Statement from Trust for Public Land Advocating for the Protection of the Grand Canyon by Creating the Baaj Nwaavjo I’tah Kukveni Grand Canyon National Monument

Washington D.C. – Earlier this week, Trust for Public Land [TPL] joined House Natural Resources Committee Ranking Member Raul Grijalva (D-AZ), Senator Kyrsten Sinema (D-AZ), and members of the Grand Canyon Tribal Coalition in calling on President Biden to protect the Grand Canyon by creating the Baaj Nwaavjo I’tah Kukveni Grand Canyon National Monument.

A statement from Katie Murtha, TPL’s Vice President for Government Relations calling for the further protection of the Grand Canyon:

“Permanently protecting the Baaj Nwaavjo I’tah Kukveni Grand Canyon National Monument honors the tribal nations who have lived in and around the Grand Canyon for thousands of years.  The Grand Canyon is culturally significant to more than a dozen Tribes, nations, and tribal associations whose history is rooted in this iconic landscape. Creation of a new National Monument will protect tribal communities from the toxic and possibly devastating effects of proposed uranium mining, while preserving some of the more than 3,000 identified archeological sites in the region.

The Grand Canyon is the heart of the Colorado River Basin, providing clean water, wildlife habitat, and unmatched outdoor recreation opportunities. The Arizona National Scenic Trail, a national treasure and international destination, passes through the proposed Monument as it runs the entire length of Arizona from north to south.”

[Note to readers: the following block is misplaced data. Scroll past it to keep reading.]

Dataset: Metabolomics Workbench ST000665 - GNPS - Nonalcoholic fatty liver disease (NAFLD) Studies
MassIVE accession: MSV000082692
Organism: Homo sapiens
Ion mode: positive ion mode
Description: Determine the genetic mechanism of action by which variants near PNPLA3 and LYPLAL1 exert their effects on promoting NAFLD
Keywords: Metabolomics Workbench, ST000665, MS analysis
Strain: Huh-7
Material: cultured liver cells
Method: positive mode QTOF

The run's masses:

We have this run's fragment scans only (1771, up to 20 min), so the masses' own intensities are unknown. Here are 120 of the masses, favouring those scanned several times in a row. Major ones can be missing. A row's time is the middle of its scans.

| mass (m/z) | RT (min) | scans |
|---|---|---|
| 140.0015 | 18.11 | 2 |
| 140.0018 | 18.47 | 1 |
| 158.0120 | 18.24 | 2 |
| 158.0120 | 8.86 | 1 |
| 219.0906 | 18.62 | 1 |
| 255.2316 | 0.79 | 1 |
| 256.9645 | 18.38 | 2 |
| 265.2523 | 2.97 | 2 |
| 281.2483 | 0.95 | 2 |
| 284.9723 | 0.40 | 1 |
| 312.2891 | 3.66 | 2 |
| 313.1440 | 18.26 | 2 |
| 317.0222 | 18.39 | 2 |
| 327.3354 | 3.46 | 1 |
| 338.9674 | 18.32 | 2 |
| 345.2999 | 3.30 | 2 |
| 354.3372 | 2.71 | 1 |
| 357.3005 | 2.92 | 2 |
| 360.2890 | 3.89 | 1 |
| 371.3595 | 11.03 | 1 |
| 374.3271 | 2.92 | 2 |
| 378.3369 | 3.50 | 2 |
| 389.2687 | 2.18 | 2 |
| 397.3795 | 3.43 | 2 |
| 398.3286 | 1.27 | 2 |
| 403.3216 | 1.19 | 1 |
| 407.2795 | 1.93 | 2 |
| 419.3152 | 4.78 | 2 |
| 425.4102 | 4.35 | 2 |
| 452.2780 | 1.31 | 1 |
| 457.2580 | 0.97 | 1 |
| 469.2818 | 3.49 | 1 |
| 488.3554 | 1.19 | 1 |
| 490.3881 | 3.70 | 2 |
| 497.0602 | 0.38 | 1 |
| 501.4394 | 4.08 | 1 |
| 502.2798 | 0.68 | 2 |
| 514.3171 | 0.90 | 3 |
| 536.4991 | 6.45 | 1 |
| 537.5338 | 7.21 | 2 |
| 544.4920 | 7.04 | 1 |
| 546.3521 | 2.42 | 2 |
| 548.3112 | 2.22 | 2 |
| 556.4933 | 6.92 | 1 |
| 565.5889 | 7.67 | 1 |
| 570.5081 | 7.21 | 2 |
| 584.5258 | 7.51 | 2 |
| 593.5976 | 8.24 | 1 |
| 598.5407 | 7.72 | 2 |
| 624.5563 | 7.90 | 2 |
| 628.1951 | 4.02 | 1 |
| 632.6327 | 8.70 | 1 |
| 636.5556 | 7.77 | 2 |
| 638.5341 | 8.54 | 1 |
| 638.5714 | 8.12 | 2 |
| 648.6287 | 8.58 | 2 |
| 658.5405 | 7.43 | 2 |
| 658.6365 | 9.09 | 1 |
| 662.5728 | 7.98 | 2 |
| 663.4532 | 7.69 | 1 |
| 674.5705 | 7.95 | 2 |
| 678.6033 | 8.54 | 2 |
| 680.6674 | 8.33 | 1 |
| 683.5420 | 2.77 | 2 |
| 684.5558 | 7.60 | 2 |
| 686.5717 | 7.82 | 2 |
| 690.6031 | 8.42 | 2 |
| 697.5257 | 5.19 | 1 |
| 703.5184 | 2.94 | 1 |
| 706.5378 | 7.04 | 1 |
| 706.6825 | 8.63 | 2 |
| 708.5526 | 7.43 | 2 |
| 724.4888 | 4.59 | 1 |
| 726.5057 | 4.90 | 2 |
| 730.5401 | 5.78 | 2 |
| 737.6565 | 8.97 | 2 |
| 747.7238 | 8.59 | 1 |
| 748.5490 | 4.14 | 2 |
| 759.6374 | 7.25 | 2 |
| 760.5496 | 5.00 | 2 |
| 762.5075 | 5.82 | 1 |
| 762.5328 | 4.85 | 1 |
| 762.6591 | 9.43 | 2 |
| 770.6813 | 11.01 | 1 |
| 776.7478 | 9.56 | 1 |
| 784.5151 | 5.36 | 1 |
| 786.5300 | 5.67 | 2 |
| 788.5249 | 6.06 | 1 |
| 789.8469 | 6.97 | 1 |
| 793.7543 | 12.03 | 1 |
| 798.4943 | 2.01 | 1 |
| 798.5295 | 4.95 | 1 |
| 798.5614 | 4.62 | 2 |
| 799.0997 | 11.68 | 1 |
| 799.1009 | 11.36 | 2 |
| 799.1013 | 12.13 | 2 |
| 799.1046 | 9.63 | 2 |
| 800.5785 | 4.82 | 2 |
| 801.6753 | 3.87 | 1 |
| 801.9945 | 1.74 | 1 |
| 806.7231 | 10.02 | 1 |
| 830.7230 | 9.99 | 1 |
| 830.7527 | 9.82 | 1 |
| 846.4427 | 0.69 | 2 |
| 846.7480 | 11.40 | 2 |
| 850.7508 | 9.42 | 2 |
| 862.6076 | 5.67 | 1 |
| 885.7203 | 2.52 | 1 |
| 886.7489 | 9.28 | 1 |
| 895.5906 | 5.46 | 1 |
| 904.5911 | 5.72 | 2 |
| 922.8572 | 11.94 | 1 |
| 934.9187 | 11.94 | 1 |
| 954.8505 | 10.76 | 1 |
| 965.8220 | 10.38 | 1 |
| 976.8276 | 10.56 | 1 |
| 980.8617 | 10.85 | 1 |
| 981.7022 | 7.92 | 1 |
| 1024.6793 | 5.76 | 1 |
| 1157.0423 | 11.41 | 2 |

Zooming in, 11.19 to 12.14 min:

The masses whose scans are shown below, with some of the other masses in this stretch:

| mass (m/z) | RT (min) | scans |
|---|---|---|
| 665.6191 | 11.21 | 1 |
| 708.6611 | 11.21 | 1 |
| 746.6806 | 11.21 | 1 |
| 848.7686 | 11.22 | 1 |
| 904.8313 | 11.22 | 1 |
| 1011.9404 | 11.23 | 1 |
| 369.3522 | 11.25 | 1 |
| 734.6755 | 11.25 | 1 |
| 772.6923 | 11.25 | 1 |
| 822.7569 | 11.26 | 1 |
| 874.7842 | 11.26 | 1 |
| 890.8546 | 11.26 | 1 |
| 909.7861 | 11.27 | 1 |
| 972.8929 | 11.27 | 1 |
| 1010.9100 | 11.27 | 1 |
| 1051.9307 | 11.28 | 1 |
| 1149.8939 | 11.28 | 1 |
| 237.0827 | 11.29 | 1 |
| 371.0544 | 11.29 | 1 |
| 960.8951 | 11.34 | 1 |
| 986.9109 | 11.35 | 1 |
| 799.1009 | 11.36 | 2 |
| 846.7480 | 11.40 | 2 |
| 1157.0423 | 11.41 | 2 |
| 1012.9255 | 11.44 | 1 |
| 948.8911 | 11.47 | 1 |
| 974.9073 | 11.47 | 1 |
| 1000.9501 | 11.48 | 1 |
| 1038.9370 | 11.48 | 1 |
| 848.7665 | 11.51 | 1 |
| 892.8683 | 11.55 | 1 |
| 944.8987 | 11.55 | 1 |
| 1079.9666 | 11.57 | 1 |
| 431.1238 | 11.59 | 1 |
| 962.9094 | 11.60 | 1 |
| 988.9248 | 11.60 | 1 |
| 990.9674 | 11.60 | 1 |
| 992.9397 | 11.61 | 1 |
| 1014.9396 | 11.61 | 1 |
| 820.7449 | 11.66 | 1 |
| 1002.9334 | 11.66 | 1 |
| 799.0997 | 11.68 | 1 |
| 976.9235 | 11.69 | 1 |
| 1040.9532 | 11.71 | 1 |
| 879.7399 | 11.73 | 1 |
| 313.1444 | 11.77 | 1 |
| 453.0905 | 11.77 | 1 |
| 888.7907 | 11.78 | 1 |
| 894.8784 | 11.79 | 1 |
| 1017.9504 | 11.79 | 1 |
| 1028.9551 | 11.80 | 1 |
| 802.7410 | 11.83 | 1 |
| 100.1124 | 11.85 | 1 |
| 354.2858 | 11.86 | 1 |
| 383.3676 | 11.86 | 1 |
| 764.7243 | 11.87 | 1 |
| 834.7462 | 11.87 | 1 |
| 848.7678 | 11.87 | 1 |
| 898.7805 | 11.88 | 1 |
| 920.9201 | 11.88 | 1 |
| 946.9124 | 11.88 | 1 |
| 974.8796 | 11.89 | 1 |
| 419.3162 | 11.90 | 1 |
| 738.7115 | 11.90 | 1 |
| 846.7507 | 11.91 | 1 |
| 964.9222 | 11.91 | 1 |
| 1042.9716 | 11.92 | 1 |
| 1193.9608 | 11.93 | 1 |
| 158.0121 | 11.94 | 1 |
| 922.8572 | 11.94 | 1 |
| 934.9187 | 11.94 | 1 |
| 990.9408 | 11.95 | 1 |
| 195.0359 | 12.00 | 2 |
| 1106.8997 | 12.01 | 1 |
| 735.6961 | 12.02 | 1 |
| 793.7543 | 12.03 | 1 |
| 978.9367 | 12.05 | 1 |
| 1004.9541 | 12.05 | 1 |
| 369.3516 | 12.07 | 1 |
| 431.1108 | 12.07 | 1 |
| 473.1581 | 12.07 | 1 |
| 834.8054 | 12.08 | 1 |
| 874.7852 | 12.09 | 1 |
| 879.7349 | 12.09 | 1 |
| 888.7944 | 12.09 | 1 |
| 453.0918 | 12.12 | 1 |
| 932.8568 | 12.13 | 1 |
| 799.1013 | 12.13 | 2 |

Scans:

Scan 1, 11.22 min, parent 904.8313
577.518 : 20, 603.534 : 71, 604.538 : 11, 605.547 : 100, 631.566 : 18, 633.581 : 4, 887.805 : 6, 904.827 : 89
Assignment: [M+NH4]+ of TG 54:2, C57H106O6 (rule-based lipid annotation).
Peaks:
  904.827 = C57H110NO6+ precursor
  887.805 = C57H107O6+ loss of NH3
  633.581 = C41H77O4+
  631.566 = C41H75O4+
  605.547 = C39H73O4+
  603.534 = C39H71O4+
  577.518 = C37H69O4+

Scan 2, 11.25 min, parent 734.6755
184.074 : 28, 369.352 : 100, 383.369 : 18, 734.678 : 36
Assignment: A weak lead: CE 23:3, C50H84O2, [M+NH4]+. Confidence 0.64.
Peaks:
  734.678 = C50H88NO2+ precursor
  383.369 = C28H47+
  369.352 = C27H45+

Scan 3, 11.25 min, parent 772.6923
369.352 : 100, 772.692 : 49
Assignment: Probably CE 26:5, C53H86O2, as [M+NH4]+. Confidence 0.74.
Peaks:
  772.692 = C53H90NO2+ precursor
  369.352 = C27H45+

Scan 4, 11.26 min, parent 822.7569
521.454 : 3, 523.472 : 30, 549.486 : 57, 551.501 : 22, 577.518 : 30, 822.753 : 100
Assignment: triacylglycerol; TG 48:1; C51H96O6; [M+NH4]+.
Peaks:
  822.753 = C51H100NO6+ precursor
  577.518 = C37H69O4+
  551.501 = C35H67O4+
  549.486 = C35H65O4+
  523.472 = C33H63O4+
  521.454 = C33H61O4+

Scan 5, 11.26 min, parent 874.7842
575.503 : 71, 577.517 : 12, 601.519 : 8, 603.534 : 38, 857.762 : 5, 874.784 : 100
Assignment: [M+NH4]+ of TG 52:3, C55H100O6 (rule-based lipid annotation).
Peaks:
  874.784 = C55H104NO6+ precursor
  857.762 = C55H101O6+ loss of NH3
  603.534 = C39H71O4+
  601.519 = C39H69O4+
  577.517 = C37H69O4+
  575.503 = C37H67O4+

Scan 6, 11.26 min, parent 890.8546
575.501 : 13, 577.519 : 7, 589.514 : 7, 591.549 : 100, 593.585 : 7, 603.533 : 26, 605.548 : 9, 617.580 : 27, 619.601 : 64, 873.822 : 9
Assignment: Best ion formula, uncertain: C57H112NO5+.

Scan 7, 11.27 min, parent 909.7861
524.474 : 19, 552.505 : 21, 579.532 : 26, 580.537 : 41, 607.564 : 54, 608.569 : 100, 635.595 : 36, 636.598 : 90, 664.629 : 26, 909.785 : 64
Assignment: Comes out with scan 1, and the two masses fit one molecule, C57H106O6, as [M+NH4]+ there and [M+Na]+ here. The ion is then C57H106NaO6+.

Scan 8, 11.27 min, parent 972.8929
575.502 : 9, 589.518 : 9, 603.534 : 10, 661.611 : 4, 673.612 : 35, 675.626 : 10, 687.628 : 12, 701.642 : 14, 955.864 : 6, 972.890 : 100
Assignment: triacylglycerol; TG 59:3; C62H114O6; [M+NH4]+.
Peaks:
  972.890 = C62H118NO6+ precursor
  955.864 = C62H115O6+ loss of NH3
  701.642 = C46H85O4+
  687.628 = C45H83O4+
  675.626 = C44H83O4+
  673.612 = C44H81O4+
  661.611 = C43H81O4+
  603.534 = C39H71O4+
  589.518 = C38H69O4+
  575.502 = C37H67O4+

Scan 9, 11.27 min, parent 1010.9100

Trust for Public Land is proud to stand with Tribes and local communities who have been advocating for the permanent protection of federal public lands near and adjoining Grand Canyon National Park. The proposed Baaj Nwaavjo I’tah Kukveni Grand Canyon National Monument will comprise an integral part of the Colorado River watershed and Grand Canyon ecosystem and must be protected for all.”

In Trust for Public Land’s fifty years of work, TPL has contributed to the protection of more than 6,800 acres of national monuments, visited by millions of people annually, as they connect to nature, experience cultural treasures, and enjoy the outdoors. These monuments have included projects at Bandelier, California Coastal, Charles Young Buffalo Soldiers Boyhood Home, Fort Sumter, Pipestone, Rio Grande del Norte, and Stonewall, demonstrating the depth and breadth of places the Antiquities Act protects and the American stories our national monuments tell.

Passed by Congress and signed by President Theodore Roosevelt, in 1906, the Antiquities Act permanently protects land that is determined to have significant cultural, scientific, or natural value.  Without it, places like the Grand Canyon National Park, or Zion National Park would not be protected and open to all.